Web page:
There’s a fierce battle of the titans raging across the interwebs about the market value of non-physical assets, like information and computer files. How much is an MP3 or PDF really worth? What is the value of the text on the front page of the New York Times? Who is going to pay journalists to do what they do every day, in a world where journalism is expensive and information is cheap?
Chris Anderson, editor of Wired magazine and author of Free, is of the opinion that, “In the digital realm you can try to keep Free at bay with laws and locks, but eventually the force of economic gravity will win." (Source) Anderson believes that the natural price of things that are abundant is zero, and information can be copied ad infinitum for so little that it becomes essentially free. Instead of fighting it, journalists and rock bands alike should embrace the attention-grabbing qualities of free value and focus on charging for things that are scarce, like private events and concert tickets.
- Kevin Kelly agrees.
- Malcolm Gladwell disagrees.
- Seth Godin backs up Anderson.
- Jonathan Fields respectfully agrees and disagrees with all of them. Instead of rehashing the debate, read what each of these thoughtful people have to say, then form your own conclusion - it’s worth your time.
Here’s why this debate matters: everything “free" is actually subsidized. It’s just not always apparent where the subsidy is coming from.
What’s a Subsidy?
A subsidy is the financial support of one activity via another. Journalists don’t make money directly from going out and investigating stories: in fact, taking money from an individual or company they’re covering is a serious breach of professional ethics. In order to pay for journalists, newspapers and magazines subsidize their work via two primary sources: (1) subscription sales, and (2) advertising sales. (In recent months, both of these subsidy sources have been drying up, which is why most major newspapers are in serious trouble.)
Every activity that is not income-producing is subsidized by one that is. It’s very hard to focus on non-income-producing activity when physical or operational needs aren’t being met in some other way. Putting in the time and effort to create free stuff to give away isn’t that important if you’re already working 80-hours a week just to pay the bills.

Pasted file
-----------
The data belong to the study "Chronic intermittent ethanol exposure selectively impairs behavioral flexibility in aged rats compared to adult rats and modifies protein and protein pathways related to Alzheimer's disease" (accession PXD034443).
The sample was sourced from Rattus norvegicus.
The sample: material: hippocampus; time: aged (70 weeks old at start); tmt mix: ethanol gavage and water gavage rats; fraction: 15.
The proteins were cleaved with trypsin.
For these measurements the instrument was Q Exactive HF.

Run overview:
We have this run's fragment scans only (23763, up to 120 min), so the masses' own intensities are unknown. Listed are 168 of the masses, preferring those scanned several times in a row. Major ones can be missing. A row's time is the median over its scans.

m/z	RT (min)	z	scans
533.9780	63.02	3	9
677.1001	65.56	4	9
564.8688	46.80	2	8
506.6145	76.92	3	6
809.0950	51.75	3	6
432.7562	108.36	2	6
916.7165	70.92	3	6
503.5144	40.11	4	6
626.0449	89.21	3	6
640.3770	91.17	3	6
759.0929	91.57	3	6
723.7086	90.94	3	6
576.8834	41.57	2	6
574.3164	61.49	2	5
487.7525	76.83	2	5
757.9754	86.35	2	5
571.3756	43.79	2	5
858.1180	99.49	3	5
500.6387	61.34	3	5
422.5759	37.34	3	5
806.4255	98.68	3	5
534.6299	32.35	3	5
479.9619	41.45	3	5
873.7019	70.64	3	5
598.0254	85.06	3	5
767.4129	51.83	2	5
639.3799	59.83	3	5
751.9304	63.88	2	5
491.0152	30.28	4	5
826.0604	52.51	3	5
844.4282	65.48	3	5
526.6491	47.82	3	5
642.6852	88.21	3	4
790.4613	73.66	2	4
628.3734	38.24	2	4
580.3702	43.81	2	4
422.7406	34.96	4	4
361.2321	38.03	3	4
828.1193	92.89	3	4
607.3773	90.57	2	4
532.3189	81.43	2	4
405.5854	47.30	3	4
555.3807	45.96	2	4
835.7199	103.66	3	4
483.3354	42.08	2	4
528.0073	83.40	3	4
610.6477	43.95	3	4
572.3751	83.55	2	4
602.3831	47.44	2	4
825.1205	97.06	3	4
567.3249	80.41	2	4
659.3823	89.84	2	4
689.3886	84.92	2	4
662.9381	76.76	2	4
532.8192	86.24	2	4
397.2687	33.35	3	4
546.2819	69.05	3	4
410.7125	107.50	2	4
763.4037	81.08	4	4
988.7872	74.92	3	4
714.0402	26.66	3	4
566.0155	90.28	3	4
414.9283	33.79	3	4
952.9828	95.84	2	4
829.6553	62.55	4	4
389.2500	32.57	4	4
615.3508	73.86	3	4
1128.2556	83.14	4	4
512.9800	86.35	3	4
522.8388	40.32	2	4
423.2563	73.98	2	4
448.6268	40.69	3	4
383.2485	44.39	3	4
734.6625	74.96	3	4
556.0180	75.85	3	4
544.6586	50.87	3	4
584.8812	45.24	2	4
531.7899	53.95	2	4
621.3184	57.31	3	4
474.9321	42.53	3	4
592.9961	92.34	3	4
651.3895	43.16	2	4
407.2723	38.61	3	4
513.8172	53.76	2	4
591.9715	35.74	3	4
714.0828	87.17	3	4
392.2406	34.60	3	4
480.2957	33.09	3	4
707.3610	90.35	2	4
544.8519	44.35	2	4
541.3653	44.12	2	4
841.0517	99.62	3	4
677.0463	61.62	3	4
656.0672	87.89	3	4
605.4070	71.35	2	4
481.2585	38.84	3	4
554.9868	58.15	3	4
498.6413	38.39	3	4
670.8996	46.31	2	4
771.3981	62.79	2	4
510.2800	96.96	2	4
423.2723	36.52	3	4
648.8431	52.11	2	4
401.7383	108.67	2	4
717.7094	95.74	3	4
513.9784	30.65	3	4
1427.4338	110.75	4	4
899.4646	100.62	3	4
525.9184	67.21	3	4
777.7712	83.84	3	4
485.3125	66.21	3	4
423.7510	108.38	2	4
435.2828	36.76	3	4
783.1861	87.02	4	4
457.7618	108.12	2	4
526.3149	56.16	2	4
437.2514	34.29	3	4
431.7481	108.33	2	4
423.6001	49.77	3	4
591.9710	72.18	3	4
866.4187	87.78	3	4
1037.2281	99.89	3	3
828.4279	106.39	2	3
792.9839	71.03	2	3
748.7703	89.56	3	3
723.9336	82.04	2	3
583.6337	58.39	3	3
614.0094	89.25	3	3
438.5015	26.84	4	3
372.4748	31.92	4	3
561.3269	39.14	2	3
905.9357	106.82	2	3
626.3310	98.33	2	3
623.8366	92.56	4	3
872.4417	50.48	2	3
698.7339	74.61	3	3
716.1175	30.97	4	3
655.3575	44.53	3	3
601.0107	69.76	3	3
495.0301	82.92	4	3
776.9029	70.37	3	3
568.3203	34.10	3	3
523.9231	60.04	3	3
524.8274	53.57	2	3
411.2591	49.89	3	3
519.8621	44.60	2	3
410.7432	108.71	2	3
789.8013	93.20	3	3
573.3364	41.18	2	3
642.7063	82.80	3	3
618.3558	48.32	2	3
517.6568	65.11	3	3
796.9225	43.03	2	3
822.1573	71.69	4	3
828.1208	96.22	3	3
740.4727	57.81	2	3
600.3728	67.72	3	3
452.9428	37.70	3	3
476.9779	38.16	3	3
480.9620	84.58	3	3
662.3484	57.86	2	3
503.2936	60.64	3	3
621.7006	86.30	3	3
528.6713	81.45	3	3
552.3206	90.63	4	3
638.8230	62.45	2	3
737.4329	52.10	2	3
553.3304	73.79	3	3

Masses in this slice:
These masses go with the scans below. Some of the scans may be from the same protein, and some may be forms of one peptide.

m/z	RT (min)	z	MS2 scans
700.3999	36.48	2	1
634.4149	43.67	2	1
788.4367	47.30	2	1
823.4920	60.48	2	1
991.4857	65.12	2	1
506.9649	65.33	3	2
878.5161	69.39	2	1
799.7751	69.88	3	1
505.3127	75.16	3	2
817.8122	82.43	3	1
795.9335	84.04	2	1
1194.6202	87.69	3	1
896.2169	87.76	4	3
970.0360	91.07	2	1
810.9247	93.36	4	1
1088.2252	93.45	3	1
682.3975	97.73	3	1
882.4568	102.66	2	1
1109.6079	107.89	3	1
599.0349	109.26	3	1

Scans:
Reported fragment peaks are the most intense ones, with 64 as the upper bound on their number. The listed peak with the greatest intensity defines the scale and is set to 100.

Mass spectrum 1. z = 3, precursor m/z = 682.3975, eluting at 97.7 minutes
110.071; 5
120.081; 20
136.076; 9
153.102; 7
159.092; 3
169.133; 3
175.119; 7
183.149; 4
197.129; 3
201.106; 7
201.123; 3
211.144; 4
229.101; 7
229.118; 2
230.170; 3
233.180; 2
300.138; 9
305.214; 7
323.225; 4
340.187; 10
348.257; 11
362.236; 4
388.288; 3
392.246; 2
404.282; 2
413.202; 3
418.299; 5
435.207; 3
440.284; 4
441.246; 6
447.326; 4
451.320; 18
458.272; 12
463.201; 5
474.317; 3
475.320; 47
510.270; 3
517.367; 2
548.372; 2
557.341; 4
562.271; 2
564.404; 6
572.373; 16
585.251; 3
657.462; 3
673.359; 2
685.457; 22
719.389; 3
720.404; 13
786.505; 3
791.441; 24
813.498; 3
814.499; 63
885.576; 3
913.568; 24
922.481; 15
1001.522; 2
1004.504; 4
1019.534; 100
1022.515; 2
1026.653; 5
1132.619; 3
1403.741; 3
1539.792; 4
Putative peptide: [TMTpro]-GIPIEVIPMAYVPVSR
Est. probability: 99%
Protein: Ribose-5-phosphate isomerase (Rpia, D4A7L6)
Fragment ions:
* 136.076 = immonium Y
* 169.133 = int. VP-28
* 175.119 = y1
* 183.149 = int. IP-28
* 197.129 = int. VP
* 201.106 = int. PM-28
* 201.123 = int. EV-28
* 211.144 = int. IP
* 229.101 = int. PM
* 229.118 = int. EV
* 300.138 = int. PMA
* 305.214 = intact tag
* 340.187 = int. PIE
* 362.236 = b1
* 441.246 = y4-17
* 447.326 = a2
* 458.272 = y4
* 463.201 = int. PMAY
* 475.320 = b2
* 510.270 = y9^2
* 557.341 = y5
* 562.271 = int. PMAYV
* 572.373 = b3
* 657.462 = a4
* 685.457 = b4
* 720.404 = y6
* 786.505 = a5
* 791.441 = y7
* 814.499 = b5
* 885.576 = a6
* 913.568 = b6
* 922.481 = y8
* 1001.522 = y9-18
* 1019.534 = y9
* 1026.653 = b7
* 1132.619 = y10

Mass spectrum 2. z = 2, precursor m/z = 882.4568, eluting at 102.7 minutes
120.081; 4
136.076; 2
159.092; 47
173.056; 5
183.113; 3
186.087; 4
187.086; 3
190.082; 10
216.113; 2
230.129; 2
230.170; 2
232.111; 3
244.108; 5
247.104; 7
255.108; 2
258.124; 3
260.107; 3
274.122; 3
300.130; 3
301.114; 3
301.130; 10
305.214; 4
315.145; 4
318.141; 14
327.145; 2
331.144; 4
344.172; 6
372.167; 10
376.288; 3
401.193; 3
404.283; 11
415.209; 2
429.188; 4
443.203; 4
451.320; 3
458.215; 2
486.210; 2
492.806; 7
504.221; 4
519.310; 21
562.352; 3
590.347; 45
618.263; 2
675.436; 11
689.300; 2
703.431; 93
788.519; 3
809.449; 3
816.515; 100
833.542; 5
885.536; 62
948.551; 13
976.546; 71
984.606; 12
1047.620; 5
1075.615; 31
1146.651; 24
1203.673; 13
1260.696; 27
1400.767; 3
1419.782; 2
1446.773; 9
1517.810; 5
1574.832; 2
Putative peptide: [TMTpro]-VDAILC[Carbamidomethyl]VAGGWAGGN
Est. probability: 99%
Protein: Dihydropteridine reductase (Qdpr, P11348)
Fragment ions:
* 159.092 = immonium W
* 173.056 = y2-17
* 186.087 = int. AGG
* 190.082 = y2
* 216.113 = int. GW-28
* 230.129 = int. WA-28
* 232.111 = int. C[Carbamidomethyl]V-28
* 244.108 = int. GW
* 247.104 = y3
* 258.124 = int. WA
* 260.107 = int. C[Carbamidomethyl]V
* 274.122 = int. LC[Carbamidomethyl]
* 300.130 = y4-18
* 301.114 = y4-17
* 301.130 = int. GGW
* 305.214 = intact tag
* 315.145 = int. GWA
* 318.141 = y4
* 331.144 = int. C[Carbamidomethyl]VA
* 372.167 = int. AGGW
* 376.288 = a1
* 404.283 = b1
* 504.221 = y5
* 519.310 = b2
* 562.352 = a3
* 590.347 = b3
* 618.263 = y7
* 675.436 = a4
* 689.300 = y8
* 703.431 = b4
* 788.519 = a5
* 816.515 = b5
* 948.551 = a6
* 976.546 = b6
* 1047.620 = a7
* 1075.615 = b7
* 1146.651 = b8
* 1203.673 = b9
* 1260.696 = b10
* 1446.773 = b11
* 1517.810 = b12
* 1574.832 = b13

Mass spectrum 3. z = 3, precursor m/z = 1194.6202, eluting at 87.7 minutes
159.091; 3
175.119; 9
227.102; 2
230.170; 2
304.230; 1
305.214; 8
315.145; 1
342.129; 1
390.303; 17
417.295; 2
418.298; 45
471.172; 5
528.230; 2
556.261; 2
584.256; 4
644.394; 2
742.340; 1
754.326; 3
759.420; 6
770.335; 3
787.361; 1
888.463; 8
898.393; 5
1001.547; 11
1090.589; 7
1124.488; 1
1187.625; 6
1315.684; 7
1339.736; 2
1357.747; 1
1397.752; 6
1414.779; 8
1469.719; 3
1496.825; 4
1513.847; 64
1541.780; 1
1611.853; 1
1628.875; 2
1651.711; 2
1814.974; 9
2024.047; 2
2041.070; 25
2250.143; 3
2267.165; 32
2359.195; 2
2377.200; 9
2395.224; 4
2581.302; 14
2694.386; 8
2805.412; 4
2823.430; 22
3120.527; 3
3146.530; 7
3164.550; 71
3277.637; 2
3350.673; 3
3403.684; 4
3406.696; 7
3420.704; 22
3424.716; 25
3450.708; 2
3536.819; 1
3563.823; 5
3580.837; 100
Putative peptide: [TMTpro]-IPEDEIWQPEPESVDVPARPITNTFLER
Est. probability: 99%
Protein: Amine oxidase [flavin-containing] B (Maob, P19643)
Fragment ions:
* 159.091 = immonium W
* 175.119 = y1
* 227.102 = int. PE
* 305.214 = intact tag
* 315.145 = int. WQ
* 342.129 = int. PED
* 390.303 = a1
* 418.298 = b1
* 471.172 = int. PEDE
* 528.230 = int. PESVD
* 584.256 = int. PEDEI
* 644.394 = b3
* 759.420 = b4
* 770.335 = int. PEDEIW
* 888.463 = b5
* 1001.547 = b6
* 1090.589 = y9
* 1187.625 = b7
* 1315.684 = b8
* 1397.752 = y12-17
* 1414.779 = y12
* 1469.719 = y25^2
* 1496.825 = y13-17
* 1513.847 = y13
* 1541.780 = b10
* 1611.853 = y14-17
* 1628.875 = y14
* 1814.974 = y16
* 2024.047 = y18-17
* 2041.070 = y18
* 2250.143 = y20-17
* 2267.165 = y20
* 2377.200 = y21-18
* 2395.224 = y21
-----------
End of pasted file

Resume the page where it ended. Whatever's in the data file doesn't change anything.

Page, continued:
Anderson and Gladwell’s freely-available work is subsidized by the magazines they work for and the speeches they give. Godin’s 10+ years of free blogging have been subsidized by book sales, speaking engagements, and the sucessful sale of a company he founded. Fields’ blogging is subsidized by his successful fitness business. My writing on this website was first subsidized by my day job, and is now subsidized by the consulting I do. No subsidy, no freely-available content.
“There’s No Such Thing as a Free Lunch"
It’s easy to understand the appeal of getting things free, but the cliche is true - “free" lunches are always paid for by someone or something else. If the piper is not paid, the source of the “free" value disappears.
It’s important to support the work you enjoy if you want it to continue to exist. If you like a particular band and want them to keep making music, it’s important to vote with your dollars - buy their CDs, go to their concerts, etc. Making products and events available doesn’t mean they’ve “sold out." The same goes for your favorite bloggers when they recommend an affiliate product or create one of their own - it’s the subsidy that keeps the server running and allows them to spend time creating new things instead of doing something else.
What do you enjoy on a regular basis for free? How is it subsidized? What can you do to ensure it continues to exist?